“We have to locate calibration targets, cameras, radars, optical tracking systems, transponders: anything that needs to be located as part of a test,” said Ruben Hernandez, engineering technician. “We measure very precisely the elevation, angle, and distance to that point.”

In fielding the best equipment possible, testers are particularly interested in inspecting mortar and artillery tubes for anomalies as the systems undergo testing. YPG’s Physical Test Facility is regarded as second-to-none: In the area of cannon laser bore mapping, for instance, YPG has developed a variety of apparatus to map even the most microscopic crack or abnormal wear inside a cannon under test. The lab’s most ultra-precise stationary machine can measure an object accurately within 50 millionths of one inch.

“We can characterize tube wear and anomalies as we test,” said Bracamonte. “We can figure out how a tube is doing as a result of shooting different types of propellant or projectiles.”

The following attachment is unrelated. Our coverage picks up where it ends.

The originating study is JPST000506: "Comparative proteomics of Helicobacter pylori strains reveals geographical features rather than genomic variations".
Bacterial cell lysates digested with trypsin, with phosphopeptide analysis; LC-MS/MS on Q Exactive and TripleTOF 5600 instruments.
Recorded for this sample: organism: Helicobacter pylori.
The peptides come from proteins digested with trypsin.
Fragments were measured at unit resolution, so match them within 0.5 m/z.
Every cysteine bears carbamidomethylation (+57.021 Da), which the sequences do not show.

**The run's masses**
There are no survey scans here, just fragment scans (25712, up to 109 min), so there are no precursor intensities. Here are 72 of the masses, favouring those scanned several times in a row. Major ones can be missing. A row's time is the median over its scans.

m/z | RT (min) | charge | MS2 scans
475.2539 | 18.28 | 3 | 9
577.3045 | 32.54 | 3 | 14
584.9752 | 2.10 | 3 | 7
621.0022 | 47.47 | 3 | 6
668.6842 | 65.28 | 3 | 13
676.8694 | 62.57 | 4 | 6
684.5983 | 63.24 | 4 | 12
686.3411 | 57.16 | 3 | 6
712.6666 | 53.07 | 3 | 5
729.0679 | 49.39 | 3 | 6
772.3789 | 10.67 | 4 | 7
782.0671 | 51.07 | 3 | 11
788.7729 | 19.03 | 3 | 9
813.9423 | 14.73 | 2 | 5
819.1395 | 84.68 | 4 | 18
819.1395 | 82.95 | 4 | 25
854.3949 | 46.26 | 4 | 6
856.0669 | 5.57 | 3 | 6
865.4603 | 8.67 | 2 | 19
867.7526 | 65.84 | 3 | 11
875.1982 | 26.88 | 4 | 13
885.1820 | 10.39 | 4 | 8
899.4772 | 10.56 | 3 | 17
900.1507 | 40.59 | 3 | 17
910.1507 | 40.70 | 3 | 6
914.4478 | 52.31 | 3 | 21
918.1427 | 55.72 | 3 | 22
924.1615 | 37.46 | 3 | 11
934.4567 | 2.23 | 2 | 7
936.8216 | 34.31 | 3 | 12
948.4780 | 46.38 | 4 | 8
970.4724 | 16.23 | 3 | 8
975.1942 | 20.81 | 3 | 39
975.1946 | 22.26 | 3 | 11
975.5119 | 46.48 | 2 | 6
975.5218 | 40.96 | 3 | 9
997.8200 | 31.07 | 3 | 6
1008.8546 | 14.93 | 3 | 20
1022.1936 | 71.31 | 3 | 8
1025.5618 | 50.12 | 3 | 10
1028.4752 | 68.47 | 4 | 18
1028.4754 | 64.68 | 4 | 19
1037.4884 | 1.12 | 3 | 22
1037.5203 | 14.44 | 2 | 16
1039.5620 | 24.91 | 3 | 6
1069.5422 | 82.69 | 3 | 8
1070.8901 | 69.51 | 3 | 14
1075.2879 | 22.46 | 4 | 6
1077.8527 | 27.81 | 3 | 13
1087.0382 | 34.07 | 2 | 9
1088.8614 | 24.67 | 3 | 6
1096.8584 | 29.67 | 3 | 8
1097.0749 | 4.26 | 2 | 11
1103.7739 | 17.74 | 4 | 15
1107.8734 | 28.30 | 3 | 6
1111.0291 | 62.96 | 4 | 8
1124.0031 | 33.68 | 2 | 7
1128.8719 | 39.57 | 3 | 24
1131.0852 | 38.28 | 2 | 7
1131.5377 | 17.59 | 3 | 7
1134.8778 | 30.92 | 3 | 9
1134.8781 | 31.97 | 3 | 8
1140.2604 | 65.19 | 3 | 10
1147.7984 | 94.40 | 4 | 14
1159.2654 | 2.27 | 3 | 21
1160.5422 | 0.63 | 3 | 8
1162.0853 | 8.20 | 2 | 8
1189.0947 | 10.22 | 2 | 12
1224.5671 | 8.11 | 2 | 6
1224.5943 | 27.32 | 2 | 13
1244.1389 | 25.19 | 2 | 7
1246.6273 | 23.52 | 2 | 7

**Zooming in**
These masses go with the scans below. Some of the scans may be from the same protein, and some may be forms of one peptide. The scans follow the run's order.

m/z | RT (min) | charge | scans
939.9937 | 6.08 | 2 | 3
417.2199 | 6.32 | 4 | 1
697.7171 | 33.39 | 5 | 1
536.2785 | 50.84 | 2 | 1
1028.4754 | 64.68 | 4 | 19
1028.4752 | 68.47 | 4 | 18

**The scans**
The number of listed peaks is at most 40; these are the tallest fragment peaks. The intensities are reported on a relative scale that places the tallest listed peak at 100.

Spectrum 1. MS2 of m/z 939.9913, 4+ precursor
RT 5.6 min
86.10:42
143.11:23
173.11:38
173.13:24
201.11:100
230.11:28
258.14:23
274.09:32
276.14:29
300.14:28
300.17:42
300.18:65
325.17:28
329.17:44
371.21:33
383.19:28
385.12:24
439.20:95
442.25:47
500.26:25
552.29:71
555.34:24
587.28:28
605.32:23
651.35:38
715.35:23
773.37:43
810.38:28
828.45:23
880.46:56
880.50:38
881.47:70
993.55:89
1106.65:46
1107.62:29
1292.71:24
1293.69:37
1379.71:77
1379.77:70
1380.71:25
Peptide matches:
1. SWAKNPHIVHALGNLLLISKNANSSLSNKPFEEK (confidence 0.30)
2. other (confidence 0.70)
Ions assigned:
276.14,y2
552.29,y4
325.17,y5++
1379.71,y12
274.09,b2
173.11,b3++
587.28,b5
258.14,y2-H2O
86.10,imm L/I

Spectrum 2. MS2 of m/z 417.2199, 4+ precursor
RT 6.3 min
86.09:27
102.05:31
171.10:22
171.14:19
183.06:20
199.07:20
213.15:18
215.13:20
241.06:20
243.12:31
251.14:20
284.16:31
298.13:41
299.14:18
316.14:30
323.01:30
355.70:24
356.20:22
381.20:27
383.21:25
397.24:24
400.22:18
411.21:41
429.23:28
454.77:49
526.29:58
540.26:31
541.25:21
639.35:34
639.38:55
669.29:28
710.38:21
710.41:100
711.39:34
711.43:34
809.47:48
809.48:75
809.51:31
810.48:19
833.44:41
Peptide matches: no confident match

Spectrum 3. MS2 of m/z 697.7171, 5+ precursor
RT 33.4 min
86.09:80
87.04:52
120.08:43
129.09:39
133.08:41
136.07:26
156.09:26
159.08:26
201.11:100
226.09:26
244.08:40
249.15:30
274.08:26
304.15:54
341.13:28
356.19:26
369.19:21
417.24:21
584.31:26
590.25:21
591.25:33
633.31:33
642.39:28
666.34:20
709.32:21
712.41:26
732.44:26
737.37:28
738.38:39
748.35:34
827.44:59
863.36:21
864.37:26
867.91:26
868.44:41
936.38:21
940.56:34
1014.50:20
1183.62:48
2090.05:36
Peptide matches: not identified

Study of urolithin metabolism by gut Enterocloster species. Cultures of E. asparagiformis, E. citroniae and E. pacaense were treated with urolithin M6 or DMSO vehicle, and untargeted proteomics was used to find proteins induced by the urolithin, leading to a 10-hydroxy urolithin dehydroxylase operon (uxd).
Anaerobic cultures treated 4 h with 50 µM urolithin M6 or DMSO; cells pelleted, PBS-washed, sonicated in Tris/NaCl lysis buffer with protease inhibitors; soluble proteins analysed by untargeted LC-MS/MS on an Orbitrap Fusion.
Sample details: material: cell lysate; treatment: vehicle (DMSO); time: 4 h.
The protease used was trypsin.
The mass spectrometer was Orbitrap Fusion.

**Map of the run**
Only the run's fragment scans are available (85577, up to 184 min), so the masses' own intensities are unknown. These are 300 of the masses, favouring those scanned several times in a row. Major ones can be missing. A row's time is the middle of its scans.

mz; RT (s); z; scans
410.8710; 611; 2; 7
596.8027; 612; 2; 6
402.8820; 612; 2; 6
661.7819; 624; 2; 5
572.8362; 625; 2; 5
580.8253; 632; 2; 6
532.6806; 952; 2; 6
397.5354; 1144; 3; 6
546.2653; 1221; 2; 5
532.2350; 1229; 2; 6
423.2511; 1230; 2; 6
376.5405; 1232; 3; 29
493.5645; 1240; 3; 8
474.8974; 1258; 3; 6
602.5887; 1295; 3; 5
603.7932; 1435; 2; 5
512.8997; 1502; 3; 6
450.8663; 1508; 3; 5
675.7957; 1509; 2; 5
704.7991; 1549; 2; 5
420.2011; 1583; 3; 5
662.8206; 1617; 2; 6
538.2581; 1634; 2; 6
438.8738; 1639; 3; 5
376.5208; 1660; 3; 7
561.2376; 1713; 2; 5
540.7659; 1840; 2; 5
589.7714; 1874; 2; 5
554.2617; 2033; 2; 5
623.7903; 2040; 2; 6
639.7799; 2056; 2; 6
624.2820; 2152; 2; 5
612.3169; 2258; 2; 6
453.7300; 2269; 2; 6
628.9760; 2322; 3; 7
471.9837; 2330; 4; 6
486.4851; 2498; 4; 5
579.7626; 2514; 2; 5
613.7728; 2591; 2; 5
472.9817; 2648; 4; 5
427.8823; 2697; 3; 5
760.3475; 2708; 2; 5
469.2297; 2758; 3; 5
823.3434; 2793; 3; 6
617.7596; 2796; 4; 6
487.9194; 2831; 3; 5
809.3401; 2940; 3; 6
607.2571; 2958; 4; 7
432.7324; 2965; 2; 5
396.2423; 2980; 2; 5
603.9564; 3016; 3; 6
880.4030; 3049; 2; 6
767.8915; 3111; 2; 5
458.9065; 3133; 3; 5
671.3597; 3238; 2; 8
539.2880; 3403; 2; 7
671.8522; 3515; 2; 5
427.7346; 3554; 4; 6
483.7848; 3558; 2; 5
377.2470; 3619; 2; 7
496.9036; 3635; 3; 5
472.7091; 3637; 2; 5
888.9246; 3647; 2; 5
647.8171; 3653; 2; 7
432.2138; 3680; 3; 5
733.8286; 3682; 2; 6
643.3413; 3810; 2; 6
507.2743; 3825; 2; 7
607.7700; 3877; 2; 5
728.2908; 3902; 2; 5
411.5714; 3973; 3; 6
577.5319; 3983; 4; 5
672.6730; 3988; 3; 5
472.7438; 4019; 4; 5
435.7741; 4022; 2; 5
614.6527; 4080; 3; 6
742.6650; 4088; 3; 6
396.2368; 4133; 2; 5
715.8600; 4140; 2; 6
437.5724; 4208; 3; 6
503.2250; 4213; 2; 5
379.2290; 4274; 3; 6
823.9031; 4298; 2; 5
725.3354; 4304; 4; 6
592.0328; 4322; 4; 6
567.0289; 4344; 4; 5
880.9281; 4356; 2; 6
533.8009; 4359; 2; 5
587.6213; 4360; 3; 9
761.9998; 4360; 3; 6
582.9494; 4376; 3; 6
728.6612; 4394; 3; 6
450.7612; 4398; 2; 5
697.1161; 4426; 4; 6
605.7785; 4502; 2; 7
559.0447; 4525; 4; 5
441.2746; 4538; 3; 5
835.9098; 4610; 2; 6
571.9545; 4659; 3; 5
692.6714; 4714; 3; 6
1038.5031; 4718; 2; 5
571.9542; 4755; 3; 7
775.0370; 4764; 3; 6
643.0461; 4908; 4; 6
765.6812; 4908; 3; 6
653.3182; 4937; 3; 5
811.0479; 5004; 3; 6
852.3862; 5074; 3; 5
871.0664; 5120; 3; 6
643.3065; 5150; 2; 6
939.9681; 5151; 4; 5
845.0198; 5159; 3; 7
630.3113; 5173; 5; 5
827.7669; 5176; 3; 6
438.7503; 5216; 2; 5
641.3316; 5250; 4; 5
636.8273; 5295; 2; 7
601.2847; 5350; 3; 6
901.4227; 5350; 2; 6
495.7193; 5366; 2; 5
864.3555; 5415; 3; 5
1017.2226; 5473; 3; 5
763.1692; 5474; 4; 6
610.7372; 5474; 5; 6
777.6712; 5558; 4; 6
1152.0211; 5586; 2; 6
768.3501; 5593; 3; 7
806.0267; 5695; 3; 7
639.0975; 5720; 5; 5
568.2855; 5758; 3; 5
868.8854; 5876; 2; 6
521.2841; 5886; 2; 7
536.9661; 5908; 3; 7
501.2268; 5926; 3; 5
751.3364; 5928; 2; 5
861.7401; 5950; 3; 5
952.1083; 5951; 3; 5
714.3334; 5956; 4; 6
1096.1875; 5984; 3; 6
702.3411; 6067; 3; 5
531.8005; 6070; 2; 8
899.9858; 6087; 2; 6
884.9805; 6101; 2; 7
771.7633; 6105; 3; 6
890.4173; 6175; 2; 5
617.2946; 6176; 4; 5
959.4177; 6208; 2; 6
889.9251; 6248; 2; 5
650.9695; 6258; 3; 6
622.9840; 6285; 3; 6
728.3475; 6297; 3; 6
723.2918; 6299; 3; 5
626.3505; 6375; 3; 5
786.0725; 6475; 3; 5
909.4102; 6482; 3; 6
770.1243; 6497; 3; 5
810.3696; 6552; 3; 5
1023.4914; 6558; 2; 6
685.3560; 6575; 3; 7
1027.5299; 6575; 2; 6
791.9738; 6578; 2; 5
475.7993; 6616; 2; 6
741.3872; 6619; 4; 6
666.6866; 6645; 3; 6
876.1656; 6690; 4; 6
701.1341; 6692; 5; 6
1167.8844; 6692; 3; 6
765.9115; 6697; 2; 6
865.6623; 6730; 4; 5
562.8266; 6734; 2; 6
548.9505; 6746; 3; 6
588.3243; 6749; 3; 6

With the sheer volume of YPG’s artillery test workload and size of its test range, however, being able to take measurements in the field is vitally important. The lab’s portable laser bore mapping capability is accurate to within two-tenths of one thousandth of an inch, and is rugged enough to take bouncing around on an unimproved road or in the cargo hold of an aircraft enduring turbulence.

“With respect to developmental test, we have a lot of diagnostics and instrumentation that you wouldn’t see at a training base,” said Bracamonte.

Since items under test are oftentimes inherently dangerous weapon systems, the safety of evaluators is a key factor. All of this means that many of the fixtures and components to support this vigorous testing are not available on the commercial market, or need to be extensively modified for YPG’s needs. Whether it is a mock helicopter to serve as a target or a specialized mount to hold a machine gun under test, YPG oftentimes has to rapidly conceive of and build elaborate test fixtures to make possible a critical evaluation that Soldiers are counting on.